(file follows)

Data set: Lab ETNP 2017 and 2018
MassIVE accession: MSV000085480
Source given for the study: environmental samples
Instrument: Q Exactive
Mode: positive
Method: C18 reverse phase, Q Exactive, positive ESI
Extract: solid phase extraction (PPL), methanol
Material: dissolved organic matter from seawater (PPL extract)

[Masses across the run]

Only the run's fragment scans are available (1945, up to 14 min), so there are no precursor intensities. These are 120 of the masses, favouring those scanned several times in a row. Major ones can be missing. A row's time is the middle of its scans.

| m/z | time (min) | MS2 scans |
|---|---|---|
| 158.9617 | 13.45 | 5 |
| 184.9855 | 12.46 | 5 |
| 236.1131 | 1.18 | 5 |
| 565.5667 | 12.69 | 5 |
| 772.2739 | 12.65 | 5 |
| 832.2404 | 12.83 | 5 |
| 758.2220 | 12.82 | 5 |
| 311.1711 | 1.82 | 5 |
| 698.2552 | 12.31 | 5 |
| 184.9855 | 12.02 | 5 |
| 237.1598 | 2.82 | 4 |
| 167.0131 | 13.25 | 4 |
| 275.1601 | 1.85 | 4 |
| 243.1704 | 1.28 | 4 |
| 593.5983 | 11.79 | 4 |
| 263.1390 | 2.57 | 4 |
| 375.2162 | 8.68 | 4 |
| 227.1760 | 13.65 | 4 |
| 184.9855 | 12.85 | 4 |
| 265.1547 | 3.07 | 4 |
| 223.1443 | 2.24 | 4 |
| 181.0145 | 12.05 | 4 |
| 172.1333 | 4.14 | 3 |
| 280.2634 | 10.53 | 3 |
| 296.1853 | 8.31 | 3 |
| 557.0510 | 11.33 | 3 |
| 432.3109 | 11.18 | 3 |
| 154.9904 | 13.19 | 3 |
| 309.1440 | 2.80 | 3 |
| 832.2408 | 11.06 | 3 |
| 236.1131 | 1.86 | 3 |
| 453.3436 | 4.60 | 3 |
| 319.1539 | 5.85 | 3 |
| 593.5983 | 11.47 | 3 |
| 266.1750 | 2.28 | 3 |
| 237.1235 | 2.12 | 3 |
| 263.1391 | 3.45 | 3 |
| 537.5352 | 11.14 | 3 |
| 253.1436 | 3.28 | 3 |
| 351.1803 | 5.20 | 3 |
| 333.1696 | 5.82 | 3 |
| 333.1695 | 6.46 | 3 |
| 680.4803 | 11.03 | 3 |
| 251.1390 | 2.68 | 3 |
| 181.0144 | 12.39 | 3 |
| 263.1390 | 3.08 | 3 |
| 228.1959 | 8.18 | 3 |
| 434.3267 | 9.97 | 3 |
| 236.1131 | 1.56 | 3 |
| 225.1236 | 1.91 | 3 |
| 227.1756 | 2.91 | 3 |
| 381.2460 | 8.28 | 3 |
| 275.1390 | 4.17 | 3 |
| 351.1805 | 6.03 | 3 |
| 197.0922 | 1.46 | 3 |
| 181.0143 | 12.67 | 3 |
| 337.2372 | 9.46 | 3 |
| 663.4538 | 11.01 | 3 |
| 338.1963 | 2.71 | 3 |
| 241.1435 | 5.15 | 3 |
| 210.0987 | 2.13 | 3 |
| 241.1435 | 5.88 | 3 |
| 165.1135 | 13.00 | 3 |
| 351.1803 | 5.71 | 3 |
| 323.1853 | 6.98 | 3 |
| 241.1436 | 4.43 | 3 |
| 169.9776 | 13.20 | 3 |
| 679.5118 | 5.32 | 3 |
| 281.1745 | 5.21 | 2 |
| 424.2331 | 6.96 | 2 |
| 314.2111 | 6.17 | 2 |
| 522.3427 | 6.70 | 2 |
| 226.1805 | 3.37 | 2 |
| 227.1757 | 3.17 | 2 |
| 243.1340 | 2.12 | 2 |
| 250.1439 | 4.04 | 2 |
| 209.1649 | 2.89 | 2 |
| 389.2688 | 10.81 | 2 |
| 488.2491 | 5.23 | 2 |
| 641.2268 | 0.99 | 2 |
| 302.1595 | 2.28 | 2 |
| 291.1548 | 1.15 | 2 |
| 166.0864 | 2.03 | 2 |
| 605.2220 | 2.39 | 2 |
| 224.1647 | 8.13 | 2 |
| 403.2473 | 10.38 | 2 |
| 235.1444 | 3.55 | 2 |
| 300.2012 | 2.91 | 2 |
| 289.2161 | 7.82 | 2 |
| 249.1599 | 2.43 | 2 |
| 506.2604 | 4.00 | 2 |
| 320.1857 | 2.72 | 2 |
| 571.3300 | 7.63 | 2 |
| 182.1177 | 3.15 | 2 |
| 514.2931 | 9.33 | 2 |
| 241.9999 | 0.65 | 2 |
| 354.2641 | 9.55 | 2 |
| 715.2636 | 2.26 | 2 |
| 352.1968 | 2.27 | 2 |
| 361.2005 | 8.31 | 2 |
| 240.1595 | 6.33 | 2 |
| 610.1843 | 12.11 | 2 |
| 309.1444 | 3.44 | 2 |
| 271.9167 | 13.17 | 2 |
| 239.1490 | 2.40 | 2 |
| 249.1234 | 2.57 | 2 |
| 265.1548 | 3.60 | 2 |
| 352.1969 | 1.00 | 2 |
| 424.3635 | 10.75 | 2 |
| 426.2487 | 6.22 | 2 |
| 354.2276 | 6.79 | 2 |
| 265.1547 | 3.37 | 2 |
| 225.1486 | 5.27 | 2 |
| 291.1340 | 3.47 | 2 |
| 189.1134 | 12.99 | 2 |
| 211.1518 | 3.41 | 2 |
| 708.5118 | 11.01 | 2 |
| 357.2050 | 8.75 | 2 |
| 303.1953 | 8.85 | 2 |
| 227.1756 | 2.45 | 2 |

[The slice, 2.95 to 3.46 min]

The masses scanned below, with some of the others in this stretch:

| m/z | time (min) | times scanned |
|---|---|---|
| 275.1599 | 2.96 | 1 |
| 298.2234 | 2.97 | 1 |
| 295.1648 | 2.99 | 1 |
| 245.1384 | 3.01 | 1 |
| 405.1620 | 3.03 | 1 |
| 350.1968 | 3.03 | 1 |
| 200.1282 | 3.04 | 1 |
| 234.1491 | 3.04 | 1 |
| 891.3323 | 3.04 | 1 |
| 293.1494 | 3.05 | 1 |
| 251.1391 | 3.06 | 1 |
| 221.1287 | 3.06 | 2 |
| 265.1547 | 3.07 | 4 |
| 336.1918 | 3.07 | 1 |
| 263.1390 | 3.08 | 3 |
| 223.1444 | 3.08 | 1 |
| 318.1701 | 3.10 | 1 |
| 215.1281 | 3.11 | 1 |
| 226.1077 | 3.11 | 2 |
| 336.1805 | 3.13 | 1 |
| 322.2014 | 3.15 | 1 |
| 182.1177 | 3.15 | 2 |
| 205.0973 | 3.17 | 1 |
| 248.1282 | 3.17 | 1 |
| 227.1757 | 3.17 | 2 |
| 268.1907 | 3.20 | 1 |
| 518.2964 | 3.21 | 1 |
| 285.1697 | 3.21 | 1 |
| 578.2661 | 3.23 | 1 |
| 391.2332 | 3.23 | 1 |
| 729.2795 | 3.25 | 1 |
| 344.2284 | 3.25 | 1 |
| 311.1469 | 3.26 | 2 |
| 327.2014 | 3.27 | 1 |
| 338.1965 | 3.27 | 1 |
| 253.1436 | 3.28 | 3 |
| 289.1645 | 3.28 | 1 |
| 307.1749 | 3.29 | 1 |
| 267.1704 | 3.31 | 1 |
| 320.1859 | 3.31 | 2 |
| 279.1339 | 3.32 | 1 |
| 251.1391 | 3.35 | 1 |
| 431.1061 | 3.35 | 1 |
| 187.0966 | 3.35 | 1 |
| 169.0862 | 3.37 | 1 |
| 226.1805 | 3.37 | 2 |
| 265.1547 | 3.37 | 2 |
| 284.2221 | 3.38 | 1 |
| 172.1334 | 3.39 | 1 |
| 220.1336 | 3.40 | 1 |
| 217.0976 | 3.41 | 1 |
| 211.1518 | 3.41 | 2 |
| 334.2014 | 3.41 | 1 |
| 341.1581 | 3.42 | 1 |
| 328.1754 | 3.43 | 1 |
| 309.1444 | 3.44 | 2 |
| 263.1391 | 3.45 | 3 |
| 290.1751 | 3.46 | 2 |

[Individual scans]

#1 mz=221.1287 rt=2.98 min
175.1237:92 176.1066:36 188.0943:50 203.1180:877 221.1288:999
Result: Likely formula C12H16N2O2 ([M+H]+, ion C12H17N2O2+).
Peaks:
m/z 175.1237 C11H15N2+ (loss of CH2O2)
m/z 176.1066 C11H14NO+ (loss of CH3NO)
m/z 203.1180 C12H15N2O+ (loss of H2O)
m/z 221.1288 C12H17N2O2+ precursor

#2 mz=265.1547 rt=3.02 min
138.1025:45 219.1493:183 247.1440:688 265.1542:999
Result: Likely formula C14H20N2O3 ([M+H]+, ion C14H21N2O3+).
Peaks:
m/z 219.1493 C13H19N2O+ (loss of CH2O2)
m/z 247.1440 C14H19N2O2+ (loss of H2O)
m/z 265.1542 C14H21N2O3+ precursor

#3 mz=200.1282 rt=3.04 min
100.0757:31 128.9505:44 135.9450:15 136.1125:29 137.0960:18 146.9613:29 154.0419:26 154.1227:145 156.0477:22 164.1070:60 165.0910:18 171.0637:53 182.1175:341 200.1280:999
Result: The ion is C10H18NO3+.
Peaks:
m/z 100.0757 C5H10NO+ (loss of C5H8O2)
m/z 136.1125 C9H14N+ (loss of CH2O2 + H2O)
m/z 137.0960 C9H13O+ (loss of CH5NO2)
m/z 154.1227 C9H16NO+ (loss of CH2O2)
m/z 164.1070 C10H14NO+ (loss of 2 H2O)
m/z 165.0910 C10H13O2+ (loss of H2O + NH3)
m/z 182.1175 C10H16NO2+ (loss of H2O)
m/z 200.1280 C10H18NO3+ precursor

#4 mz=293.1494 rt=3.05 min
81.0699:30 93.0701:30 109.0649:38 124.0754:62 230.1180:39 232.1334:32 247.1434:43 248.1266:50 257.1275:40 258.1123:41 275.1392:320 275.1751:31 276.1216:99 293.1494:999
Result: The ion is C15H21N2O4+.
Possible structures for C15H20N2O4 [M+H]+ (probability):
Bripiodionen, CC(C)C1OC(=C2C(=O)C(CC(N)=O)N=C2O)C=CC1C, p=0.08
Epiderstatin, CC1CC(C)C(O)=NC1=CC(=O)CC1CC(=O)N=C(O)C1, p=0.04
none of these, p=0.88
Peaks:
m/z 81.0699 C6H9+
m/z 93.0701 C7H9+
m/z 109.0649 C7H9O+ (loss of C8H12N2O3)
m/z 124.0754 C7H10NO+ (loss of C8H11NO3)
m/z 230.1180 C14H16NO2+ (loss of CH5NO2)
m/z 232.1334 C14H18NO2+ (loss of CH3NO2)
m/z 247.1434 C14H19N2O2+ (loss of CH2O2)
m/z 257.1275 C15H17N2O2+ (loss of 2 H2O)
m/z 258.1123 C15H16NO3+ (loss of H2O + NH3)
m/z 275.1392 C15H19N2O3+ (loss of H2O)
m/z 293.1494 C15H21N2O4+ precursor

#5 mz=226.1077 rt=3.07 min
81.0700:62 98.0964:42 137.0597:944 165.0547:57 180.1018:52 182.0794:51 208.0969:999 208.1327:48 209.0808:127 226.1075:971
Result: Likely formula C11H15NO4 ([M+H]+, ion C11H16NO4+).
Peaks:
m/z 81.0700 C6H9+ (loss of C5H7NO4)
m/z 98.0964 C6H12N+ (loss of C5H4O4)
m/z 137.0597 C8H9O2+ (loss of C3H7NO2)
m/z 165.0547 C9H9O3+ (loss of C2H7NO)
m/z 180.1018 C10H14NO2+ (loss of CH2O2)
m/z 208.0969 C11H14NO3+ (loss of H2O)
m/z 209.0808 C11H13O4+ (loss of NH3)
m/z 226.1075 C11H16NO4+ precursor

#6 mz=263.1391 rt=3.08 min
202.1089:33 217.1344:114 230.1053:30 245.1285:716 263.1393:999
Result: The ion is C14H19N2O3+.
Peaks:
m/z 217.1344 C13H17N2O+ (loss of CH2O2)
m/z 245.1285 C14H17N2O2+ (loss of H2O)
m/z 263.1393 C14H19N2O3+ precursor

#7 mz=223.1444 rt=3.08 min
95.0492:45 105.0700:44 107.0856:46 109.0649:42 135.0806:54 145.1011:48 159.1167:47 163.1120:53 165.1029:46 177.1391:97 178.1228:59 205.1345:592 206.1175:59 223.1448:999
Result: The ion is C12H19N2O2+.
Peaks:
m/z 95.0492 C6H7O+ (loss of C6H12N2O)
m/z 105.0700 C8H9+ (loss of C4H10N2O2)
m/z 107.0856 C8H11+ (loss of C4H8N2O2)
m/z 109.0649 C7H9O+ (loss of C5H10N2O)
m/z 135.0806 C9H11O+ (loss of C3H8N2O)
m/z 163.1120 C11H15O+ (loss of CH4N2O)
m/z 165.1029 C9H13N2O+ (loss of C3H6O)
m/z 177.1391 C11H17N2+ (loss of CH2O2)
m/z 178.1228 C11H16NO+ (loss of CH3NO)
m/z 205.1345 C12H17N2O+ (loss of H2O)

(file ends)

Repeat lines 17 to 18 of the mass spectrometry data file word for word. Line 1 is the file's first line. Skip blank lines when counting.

| 772.2739 | 12.65 | 5 |
| 832.2404 | 12.83 | 5 |